Neoclassical economics is basically a static theory without irreversibility [Samuelson, 1983]. The structure of neoclassical economic theory and that of thermodynamics are distinctly different. Later, with Robert U. Ayres, I started to elaborate a non-neoclassical economic theory based on the framework suggested by the irreversible thermodynamic theory. When it was finished, it was easy to show that this approach reduces to the Neumann model in the case of a Neumann economy. On the other hand the equilibrium approach of neoclassical economics to economic processes kills the possibility of the incorporation of irreversibility of economic processes, as well as the material side of economic actions. The Neumann model is not in the neoclassical trend.


2.2                                     Laws of Thermodynamics

There are two basic approaches to understand the equilibra­tion process: a macro (ther­mo­dy­na­mics) and a micro (statistical mechanics) approach. Nowadays the statistical approach is more popular. Statistical mechanics, developed initially by Ludwig Boltzmann, defines entropy as the logarithm of the number of “micro­states”. Boltzmann’s definition of entropy rather suggests the order/disorder metaphor. Boltzmann’s statistical approach is a useful tool in a wide range of applications.

Classical (or phenomenological) thermodynamics starts from the observed properties of our material world. There are construc­tions starting from the relations of heat and work [Clausius 1865; Landsberg 1961]. They can lead only to analogies, as there is no heat and work in economics. But there are constructions too, which start from the general properties of systems, where heat and work are derived concepts [Tisza 1966; Callen 1960; Martinas 1992]. These approaches do not use concepts directly related to physical phenomena, they can be applied for other (non-physical) systems.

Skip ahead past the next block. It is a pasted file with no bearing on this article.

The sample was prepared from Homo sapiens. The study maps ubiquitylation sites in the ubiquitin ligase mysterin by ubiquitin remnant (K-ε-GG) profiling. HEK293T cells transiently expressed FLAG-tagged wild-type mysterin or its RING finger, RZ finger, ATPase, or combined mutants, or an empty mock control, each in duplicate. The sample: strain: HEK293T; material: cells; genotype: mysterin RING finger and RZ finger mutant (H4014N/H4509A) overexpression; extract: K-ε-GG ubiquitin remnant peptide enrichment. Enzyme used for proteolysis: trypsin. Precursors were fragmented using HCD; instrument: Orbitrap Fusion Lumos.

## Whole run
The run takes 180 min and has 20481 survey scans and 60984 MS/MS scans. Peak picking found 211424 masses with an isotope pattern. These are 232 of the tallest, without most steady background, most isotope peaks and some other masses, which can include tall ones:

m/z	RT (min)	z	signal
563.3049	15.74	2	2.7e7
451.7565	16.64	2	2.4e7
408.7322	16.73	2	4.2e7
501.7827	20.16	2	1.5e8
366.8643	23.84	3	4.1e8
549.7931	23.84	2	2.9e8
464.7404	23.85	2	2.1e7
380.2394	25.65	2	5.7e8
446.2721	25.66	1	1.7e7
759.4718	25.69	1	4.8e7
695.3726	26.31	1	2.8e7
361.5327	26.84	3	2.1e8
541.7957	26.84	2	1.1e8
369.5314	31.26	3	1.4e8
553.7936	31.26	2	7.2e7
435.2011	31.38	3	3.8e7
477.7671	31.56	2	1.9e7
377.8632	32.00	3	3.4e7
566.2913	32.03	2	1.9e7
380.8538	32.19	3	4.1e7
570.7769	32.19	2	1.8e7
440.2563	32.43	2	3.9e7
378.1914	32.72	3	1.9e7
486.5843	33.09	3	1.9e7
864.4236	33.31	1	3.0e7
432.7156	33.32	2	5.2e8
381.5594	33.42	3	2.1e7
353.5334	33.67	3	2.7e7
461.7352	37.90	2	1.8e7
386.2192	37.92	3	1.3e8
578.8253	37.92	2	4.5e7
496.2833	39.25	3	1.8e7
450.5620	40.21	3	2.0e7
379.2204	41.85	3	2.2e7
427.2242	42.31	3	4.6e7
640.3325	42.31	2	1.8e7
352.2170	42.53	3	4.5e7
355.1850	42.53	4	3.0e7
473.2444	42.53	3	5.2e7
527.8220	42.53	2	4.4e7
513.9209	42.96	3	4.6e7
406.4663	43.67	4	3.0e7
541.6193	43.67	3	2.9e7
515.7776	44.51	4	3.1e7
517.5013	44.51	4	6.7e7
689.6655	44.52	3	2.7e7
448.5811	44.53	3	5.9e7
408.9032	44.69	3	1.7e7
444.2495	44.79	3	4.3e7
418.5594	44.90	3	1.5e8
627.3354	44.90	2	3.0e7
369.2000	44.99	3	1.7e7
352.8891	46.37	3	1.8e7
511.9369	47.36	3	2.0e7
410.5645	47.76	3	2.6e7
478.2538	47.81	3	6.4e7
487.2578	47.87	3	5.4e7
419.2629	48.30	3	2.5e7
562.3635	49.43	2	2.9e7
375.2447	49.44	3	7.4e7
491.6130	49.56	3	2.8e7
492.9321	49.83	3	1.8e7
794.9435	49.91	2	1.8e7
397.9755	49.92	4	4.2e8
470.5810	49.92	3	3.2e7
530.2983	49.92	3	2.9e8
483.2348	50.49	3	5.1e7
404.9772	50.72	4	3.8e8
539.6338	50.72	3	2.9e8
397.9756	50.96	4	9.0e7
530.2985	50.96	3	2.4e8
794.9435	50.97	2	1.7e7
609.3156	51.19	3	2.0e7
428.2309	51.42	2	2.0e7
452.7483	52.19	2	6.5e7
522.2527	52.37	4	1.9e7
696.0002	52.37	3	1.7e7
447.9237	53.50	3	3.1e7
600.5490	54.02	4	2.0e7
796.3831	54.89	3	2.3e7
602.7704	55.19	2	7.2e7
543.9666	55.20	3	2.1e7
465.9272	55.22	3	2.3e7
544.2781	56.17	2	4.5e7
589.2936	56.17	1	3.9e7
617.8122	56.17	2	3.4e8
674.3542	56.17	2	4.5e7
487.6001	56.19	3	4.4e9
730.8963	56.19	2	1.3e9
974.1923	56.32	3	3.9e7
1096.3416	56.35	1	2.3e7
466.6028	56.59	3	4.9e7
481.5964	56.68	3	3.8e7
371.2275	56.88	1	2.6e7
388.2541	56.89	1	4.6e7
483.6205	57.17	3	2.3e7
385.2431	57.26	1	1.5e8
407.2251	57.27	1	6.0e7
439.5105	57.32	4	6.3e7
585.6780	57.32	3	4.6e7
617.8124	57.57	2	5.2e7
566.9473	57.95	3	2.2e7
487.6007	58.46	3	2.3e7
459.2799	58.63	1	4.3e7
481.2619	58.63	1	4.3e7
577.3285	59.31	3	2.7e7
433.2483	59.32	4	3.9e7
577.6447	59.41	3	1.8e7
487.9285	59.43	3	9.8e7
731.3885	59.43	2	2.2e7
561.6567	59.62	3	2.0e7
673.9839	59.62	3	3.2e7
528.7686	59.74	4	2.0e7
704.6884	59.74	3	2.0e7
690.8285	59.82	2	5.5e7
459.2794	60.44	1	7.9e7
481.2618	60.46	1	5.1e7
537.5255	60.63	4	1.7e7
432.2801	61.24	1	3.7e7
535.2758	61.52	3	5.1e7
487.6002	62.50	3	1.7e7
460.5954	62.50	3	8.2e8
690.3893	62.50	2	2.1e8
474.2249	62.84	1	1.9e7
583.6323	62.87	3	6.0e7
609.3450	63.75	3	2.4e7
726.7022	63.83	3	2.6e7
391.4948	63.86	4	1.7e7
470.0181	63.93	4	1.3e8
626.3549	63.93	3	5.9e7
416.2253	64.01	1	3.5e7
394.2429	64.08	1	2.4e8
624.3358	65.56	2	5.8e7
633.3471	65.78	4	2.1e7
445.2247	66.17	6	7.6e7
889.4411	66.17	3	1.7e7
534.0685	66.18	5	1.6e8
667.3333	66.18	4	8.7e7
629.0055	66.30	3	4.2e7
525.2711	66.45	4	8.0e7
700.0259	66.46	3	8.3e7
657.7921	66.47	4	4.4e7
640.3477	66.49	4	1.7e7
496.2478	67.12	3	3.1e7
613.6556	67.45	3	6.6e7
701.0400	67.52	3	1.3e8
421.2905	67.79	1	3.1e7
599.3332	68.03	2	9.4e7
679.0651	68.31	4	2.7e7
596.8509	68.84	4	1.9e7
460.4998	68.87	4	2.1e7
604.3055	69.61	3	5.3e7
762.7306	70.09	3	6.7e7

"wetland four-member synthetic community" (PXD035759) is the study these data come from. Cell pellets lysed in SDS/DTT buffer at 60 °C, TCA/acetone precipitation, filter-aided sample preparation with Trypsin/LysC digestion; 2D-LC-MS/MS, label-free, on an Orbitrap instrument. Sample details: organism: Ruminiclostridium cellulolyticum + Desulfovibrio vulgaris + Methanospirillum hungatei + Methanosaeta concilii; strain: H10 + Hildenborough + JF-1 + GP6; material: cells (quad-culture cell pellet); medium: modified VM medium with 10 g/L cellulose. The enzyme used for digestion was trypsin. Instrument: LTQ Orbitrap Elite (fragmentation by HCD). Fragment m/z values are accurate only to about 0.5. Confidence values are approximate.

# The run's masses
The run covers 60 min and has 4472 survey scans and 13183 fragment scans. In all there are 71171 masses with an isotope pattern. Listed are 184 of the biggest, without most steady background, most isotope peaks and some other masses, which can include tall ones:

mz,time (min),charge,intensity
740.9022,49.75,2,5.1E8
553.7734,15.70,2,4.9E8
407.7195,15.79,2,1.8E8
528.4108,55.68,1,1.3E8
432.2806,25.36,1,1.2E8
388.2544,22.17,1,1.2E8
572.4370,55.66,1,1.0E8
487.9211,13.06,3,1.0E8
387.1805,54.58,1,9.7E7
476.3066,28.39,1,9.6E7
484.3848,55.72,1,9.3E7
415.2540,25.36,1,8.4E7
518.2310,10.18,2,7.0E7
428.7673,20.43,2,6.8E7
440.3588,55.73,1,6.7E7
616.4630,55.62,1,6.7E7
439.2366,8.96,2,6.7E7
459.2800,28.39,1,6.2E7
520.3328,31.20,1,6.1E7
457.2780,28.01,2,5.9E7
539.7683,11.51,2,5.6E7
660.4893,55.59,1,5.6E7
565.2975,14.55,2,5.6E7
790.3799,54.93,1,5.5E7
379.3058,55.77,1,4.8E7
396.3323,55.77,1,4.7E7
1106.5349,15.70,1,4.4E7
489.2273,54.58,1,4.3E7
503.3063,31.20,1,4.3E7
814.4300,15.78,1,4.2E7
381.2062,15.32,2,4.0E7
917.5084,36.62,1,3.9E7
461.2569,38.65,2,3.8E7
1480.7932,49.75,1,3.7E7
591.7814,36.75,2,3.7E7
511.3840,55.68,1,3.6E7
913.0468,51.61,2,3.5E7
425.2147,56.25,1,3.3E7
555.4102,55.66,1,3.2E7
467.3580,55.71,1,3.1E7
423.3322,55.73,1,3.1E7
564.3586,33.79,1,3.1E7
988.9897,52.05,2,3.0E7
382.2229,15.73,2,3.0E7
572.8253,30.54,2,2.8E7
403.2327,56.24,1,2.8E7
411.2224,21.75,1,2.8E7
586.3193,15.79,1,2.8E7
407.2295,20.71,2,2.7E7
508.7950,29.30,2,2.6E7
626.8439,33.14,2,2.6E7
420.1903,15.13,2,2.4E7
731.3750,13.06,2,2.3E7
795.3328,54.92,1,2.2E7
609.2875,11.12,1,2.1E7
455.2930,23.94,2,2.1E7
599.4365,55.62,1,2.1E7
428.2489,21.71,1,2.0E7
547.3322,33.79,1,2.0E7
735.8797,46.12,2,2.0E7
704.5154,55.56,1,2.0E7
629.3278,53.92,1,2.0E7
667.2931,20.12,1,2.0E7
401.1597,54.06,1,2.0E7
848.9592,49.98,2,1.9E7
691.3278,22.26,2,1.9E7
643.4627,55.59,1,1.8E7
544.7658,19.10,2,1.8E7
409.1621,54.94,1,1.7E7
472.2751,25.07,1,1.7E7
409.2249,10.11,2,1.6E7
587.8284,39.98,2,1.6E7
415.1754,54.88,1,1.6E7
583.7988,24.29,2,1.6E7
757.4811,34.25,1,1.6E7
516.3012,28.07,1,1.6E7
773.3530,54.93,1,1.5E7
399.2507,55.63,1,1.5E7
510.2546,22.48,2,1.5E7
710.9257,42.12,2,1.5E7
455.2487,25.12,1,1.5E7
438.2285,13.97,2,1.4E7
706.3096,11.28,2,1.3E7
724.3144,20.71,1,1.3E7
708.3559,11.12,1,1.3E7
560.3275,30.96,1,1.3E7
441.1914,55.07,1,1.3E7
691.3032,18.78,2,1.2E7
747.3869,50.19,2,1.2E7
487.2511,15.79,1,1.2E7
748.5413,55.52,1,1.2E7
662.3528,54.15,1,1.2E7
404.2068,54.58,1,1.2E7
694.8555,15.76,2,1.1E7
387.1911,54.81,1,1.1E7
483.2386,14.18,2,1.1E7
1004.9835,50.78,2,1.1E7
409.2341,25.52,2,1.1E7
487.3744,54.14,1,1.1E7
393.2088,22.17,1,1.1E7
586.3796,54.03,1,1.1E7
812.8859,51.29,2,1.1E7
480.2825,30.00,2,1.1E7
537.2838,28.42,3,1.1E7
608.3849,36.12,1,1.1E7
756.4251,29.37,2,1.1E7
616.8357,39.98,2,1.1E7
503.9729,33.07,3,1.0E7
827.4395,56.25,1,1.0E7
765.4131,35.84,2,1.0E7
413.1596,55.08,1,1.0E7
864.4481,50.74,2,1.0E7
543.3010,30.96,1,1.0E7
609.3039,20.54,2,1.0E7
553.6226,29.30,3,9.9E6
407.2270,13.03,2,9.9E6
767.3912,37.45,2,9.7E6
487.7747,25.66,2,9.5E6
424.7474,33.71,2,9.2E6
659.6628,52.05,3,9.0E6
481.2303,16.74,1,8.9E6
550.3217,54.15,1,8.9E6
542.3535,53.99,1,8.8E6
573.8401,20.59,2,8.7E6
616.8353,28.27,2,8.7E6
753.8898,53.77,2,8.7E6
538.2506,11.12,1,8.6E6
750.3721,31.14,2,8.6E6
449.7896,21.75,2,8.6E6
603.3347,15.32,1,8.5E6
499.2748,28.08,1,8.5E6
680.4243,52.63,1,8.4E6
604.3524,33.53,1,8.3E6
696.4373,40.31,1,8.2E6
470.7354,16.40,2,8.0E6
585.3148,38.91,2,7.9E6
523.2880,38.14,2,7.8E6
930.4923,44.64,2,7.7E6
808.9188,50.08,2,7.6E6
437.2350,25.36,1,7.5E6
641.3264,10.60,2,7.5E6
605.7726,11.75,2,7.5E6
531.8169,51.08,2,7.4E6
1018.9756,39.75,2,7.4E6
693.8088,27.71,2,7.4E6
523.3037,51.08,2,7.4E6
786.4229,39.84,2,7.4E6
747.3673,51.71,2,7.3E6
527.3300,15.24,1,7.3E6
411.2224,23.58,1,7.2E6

In the traditional approach the three laws of thermodynamics are: The Zeroth Law, which expresses the transitivity of equilibrium, and which is often said to imply the existence of temperature as a parameterization of equilibrium states. The First Law, which states the conservation of energy. Three popular formulations of The Second Law are:

Clausius: No process is possible which results solely in transferring heat to a hotter body.

Kelvin (and Planck): No process is possible which results solely that a body is cooled and work is done.

Carathéodory: In any neighborhood of any state there are states that cannot be reached from it by an adiabatic process.